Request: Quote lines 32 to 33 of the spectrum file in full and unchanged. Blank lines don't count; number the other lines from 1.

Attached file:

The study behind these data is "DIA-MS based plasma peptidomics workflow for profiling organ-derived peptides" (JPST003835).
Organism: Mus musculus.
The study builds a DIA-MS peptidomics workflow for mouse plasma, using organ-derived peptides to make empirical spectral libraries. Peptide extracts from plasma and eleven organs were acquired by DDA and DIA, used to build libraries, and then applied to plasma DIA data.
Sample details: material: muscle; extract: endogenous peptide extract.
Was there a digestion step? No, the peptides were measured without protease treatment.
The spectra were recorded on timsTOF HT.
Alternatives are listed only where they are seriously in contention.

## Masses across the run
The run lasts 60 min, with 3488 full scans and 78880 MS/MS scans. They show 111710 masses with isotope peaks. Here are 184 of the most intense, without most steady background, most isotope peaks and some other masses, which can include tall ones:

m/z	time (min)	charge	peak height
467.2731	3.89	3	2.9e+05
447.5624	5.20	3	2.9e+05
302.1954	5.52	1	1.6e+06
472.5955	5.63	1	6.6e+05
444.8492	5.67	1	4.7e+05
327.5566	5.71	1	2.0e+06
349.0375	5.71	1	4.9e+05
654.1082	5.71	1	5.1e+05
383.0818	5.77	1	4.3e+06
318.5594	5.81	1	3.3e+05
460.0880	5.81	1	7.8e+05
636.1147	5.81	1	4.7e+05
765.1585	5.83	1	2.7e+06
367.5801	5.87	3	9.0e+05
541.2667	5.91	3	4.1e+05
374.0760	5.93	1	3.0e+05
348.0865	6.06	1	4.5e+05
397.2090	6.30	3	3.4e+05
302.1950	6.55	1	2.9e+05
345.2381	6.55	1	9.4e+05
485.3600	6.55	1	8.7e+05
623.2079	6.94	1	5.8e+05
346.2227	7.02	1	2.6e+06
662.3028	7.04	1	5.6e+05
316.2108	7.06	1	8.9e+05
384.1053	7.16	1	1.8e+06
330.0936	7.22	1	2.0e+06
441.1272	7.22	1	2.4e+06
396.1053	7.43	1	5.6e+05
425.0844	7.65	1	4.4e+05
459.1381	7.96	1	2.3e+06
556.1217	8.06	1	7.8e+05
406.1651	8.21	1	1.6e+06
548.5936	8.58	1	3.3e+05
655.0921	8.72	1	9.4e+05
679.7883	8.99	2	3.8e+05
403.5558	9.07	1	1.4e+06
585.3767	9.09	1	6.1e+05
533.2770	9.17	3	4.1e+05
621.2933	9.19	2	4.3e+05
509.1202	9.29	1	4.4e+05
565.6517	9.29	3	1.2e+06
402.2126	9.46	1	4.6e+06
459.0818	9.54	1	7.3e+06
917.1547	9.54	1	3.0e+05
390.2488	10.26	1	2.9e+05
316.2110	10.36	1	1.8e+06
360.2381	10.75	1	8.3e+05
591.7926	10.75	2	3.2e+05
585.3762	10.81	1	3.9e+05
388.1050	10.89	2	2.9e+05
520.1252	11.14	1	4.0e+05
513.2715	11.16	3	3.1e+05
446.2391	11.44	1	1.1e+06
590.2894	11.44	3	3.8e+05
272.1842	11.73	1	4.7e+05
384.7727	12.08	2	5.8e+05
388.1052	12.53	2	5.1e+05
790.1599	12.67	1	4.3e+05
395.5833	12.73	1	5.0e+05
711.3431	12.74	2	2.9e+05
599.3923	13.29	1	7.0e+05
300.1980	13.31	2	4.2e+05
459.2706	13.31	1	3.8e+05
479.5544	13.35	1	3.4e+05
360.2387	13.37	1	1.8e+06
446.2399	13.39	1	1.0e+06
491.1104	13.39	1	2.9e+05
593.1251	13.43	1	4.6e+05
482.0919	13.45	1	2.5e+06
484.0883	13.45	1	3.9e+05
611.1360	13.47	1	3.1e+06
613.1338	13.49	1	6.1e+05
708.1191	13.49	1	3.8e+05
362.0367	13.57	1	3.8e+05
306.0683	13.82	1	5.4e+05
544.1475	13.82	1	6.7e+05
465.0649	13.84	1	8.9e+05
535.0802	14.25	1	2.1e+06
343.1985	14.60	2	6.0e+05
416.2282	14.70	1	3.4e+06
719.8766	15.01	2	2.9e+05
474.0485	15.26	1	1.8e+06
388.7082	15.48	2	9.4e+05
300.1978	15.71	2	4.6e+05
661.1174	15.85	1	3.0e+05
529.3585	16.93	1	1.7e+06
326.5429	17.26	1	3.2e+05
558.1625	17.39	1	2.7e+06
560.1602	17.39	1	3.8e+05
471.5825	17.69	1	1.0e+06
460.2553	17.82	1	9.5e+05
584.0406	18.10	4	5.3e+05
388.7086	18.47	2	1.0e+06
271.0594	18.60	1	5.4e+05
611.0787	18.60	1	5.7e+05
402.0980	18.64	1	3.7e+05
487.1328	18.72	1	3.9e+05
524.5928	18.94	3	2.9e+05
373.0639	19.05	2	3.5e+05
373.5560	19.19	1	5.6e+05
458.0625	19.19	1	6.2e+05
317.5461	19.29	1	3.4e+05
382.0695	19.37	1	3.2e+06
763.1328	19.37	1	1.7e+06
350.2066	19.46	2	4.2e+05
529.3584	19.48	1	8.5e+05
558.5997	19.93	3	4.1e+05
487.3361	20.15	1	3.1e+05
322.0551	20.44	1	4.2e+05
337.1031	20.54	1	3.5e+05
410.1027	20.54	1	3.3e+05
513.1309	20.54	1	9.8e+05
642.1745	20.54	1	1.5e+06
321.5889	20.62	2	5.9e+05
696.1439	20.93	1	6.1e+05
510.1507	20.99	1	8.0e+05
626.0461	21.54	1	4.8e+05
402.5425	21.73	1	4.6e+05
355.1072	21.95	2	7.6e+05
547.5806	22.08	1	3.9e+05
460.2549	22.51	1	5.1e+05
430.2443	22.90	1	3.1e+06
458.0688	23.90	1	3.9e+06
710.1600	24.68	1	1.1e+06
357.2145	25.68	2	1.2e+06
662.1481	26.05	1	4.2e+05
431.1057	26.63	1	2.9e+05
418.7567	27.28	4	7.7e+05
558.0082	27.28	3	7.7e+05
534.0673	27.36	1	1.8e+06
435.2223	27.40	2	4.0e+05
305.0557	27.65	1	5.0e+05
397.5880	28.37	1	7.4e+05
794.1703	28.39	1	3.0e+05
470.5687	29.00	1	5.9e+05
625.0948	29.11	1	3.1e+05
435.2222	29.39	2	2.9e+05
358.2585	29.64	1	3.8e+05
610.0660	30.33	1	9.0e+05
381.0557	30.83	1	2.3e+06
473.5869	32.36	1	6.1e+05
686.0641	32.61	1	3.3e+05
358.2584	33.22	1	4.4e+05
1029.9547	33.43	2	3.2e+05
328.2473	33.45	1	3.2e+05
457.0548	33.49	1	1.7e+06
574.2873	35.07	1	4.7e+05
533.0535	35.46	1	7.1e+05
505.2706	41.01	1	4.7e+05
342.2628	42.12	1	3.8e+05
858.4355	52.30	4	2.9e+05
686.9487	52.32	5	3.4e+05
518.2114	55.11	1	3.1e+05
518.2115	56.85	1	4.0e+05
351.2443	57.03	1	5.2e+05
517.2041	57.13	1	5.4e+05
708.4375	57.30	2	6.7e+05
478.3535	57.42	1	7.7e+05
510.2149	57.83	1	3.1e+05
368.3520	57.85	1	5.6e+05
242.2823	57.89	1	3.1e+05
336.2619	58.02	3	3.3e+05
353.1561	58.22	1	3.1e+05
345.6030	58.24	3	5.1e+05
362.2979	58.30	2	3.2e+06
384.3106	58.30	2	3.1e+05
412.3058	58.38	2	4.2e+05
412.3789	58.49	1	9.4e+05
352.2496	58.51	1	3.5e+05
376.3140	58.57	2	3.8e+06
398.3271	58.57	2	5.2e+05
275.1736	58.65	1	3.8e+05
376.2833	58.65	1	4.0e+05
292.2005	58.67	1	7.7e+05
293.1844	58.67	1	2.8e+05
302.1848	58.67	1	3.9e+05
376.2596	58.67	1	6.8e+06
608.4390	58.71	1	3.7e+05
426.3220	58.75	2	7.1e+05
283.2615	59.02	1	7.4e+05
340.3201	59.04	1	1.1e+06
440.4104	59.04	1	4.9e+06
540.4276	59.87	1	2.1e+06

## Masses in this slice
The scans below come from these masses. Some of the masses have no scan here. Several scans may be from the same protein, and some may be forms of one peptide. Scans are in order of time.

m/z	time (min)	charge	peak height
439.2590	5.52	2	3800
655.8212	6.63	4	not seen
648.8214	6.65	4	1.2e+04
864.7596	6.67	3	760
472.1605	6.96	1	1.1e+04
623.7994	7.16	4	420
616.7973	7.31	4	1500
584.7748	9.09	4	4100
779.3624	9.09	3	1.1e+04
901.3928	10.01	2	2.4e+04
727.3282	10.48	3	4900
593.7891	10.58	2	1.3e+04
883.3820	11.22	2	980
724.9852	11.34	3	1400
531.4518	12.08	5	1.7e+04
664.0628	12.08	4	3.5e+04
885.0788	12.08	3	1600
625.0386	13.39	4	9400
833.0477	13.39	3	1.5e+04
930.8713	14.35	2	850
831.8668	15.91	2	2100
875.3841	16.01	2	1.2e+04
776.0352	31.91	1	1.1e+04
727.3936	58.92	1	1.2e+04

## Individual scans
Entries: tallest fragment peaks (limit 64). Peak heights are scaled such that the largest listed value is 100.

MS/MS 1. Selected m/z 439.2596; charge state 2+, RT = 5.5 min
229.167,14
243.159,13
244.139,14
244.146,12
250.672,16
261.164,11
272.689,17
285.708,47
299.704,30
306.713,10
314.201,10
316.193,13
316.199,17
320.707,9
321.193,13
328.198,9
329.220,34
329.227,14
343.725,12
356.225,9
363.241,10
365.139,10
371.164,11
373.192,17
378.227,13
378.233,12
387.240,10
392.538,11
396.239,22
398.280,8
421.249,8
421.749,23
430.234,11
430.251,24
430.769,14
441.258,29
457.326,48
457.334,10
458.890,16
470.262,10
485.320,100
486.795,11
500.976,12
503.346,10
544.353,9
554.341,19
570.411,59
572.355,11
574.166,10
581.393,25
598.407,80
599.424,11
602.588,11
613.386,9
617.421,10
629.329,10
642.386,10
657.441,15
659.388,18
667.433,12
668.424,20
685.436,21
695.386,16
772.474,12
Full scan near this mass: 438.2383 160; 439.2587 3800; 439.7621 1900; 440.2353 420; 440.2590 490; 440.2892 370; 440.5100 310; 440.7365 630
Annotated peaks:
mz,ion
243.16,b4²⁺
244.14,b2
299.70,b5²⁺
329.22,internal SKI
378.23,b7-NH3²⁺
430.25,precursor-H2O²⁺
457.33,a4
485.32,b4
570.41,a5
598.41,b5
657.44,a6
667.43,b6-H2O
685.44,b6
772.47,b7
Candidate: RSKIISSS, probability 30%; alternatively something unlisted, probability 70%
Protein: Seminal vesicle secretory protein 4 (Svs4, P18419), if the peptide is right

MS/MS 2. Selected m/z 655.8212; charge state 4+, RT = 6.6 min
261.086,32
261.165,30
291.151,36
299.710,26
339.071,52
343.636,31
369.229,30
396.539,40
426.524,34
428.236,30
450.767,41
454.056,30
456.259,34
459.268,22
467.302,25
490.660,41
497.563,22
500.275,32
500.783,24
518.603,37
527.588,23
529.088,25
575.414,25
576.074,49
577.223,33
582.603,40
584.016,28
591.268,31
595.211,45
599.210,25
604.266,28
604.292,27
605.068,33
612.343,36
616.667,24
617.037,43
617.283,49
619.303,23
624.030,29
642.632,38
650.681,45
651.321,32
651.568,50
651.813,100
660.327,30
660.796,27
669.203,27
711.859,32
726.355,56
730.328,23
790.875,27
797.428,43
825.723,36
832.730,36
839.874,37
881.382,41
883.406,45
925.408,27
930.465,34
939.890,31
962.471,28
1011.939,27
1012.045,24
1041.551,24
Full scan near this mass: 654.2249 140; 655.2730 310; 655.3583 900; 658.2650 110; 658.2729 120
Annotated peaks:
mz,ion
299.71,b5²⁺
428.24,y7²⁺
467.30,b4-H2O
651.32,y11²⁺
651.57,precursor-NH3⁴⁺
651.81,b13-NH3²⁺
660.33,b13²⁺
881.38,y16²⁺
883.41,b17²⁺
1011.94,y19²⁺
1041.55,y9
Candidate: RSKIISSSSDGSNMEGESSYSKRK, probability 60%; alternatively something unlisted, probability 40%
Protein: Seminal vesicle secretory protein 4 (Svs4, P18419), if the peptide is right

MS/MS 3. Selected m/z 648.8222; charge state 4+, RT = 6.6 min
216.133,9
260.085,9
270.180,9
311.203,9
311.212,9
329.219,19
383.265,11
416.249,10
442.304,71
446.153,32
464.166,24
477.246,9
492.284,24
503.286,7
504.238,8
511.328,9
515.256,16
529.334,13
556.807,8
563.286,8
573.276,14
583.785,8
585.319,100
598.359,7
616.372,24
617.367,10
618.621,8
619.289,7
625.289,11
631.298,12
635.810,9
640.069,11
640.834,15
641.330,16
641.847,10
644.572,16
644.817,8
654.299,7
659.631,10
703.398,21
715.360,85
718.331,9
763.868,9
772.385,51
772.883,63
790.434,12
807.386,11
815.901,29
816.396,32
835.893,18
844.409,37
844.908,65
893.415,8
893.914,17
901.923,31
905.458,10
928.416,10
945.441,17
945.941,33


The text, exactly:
623.2079	6.94	1	5.8e+05
346.2227	7.02	1	2.6e+06